After two months of smart and measured, if at times unpopular, decisions to protect Marylanders from being overwhelmed by coronavirus, Gov. Larry Hogan’s launch of his reopening plan Wednesday — two weeks after we hit a peak hospitalization rate — felt reckless by comparison.
He threw open the doors on “Stage One” with a broader scope than he’d initially telegraphed and little, if any, coordination with Maryland’s most populous counties, where the battle against COVID-19 is still very much raging. Not to mention, he set it to take effect two days later on a warm Friday afternoon — leaving local jurisdictions no real time to plan.
It was not a good look for Maryland’s Republican governor, who’s been heralded as a sort of anti-Trump when it comes to coronavirus: rational and decisive to the president’s rash and dithering. And it gets worse when you factor in two other pieces of news: the hearings showing that problems with the state’s unemployment benefits are far from “fixed,” as the governor had earlier claimed, and the revelation that only a fifth of coronavirus relief grants — and less than 5% of available loan funding — had been distributed to small businesses in the state.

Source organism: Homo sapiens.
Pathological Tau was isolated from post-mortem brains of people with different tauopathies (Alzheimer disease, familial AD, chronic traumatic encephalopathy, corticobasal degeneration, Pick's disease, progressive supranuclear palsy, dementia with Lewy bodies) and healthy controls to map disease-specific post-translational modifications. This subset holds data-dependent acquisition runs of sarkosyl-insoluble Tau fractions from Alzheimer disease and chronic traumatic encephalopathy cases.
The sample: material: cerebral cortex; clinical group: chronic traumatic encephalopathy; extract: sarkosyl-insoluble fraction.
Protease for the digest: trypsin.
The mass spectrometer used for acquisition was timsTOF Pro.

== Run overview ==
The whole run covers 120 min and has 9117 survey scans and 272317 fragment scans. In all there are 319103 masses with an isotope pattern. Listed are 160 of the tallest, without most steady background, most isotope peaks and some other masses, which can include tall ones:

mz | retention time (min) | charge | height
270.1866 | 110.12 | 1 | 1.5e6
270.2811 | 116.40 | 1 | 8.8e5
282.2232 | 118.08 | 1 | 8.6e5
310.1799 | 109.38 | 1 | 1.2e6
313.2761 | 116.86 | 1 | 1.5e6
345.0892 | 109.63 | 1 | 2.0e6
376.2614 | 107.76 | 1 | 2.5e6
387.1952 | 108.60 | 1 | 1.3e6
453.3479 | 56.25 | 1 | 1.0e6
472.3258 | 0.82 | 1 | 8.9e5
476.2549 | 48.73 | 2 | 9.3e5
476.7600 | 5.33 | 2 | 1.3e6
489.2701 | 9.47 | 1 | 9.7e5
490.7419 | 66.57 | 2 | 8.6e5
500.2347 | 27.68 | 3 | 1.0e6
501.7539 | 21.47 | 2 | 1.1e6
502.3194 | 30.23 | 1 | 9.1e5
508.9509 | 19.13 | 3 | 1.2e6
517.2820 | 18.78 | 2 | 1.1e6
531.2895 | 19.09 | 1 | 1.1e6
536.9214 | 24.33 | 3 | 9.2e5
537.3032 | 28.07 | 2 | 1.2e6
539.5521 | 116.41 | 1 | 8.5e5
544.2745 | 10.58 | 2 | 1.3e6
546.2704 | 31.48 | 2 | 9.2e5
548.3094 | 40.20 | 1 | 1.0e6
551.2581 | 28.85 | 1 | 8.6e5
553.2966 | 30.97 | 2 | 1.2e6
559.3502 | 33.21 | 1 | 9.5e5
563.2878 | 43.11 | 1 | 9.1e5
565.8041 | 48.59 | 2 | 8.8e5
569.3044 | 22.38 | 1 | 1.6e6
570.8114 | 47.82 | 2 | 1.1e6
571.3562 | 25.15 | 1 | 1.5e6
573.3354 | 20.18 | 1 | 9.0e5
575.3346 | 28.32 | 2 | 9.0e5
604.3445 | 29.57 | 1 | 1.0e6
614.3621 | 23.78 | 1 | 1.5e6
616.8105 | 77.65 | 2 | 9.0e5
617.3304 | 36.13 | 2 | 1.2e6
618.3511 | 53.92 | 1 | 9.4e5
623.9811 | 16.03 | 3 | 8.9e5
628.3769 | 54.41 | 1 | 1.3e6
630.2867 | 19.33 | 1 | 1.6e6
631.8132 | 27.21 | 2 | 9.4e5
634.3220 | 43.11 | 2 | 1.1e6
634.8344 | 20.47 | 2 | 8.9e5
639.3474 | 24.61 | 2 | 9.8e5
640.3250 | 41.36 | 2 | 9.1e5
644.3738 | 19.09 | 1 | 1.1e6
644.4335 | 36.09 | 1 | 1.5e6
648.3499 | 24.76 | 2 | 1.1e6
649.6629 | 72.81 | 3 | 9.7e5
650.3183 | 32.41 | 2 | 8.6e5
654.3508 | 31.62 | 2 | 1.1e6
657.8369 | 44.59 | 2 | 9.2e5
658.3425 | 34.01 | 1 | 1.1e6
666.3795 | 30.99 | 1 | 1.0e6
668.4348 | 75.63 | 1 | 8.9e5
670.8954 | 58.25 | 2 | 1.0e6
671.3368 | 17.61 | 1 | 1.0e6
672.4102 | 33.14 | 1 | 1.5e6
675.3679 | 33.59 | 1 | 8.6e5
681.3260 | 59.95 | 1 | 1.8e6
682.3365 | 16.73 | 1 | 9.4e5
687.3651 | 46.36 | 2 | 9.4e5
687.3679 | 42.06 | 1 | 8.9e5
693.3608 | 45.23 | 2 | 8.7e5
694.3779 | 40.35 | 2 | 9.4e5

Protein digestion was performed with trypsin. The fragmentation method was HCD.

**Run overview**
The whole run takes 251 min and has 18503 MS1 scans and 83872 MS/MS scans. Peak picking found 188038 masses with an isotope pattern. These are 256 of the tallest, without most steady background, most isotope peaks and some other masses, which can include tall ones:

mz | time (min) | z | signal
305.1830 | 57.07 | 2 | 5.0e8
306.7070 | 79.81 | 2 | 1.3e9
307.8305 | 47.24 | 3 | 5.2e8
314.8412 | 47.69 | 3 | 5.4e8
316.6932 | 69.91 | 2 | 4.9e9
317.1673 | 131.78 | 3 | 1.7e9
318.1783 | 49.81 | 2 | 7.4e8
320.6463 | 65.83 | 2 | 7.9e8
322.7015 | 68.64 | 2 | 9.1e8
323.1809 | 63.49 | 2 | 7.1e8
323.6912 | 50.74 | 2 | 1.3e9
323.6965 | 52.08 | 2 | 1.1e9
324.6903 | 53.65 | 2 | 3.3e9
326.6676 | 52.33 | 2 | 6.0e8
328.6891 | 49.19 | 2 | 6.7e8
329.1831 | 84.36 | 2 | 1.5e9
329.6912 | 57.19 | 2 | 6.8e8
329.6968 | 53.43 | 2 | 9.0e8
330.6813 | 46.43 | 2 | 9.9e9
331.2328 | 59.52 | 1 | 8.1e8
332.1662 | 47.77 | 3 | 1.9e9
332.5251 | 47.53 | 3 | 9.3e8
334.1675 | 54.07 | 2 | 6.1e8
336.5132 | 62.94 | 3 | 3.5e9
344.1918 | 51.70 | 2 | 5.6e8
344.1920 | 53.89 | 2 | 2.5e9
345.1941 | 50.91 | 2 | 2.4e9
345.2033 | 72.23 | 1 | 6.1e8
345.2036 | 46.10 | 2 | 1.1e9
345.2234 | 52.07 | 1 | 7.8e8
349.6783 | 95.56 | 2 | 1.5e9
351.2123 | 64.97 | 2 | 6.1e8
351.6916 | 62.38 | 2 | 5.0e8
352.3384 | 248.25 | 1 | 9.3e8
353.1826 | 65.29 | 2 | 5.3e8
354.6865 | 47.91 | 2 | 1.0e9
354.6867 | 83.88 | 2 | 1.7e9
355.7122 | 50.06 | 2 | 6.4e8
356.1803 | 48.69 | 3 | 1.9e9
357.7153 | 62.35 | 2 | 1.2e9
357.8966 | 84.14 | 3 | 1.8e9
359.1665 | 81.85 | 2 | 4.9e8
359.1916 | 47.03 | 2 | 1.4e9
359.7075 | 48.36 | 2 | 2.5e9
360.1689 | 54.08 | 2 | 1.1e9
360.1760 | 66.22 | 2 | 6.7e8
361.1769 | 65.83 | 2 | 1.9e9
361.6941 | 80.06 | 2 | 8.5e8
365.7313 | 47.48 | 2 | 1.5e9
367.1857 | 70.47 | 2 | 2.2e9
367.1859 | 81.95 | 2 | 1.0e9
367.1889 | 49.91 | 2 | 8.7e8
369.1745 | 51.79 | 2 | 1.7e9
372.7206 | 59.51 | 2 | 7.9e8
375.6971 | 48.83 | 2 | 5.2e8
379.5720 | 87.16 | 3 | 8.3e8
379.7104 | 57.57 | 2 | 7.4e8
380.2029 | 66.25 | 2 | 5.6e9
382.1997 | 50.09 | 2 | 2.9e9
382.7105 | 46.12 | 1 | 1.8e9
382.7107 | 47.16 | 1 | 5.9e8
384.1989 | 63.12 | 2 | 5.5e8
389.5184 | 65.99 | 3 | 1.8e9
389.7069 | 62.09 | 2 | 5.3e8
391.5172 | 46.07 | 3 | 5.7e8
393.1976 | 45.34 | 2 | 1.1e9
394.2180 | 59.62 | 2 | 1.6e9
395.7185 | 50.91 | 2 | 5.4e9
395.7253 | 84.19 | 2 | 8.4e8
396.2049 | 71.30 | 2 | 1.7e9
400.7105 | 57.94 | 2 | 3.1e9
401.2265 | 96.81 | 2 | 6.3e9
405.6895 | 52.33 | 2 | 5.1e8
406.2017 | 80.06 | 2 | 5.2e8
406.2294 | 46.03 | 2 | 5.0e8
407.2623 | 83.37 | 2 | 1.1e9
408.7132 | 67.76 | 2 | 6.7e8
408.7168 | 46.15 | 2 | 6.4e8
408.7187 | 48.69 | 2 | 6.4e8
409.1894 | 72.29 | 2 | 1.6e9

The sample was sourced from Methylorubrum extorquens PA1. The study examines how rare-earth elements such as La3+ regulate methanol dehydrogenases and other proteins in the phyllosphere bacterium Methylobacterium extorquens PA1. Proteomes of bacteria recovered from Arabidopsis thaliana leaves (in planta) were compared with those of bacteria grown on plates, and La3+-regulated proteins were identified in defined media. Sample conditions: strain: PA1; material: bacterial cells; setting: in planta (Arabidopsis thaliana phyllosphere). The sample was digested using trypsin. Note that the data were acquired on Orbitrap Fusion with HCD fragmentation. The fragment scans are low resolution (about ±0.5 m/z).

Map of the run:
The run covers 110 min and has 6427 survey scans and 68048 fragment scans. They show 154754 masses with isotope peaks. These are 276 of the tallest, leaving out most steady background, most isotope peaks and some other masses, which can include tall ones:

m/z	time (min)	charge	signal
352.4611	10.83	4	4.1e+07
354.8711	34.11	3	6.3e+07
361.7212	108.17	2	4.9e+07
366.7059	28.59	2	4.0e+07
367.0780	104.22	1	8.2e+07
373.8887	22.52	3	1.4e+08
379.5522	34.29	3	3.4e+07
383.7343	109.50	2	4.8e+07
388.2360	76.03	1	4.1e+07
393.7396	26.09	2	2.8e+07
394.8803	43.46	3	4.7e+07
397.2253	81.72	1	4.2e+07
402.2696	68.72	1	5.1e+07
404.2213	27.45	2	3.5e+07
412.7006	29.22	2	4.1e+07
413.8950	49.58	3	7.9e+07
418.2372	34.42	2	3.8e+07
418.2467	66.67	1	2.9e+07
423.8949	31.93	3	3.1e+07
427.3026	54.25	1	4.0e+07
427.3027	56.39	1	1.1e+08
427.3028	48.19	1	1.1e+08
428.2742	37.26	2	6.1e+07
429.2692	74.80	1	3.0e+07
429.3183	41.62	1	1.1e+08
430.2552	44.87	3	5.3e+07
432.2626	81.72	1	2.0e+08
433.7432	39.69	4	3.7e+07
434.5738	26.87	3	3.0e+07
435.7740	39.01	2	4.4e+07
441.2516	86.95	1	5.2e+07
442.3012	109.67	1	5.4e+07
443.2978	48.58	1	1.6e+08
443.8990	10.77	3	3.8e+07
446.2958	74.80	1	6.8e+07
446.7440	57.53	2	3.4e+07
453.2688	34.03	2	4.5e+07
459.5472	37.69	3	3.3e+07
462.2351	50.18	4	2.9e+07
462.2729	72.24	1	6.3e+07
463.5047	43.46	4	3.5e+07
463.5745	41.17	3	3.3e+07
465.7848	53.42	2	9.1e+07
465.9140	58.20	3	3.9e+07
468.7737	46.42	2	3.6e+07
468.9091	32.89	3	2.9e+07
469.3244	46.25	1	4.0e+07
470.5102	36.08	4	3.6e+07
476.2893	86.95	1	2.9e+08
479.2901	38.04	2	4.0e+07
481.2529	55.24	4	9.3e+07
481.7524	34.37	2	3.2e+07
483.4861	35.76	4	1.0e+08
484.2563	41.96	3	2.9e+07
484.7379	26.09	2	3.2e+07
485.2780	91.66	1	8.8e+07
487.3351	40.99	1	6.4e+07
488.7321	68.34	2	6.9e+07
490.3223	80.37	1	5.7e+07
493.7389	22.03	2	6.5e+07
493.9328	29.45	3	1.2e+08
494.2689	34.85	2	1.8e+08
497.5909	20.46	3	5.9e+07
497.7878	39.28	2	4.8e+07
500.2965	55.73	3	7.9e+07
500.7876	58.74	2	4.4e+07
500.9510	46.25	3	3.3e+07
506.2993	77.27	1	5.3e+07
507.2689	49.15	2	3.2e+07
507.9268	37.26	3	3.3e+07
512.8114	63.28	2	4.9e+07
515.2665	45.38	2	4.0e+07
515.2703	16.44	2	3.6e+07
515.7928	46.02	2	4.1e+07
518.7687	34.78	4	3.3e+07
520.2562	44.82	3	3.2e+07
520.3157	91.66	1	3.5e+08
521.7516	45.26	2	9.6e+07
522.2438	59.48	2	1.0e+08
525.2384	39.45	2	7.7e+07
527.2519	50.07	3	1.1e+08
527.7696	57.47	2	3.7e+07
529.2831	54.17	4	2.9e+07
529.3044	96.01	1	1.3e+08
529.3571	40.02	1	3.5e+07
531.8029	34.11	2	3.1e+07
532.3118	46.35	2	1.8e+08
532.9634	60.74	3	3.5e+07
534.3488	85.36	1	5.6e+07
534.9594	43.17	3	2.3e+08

These are areas in which we would expect Maryland’s “Open for Business,” Republican governor to excel. The fact that he has not bolsters questions about the wisdom of his Stage One decisions. He has said he hit his own benchmarks for beginning the recovery, but he has offered limited data to prove it. State lawmakers sent him a letter Thursday asking 15 questions about contact tracing and other testing and for the answers to be released by next Wednesday.
“We implore you to provide full transparency and daily updates,” wrote Senate President Bill Ferguson and House Speaker Adrienne Jones.
Data we do have show some benchmarks were met — but just barely. Take the 14-day decline in hospitalization rates; it’s slight.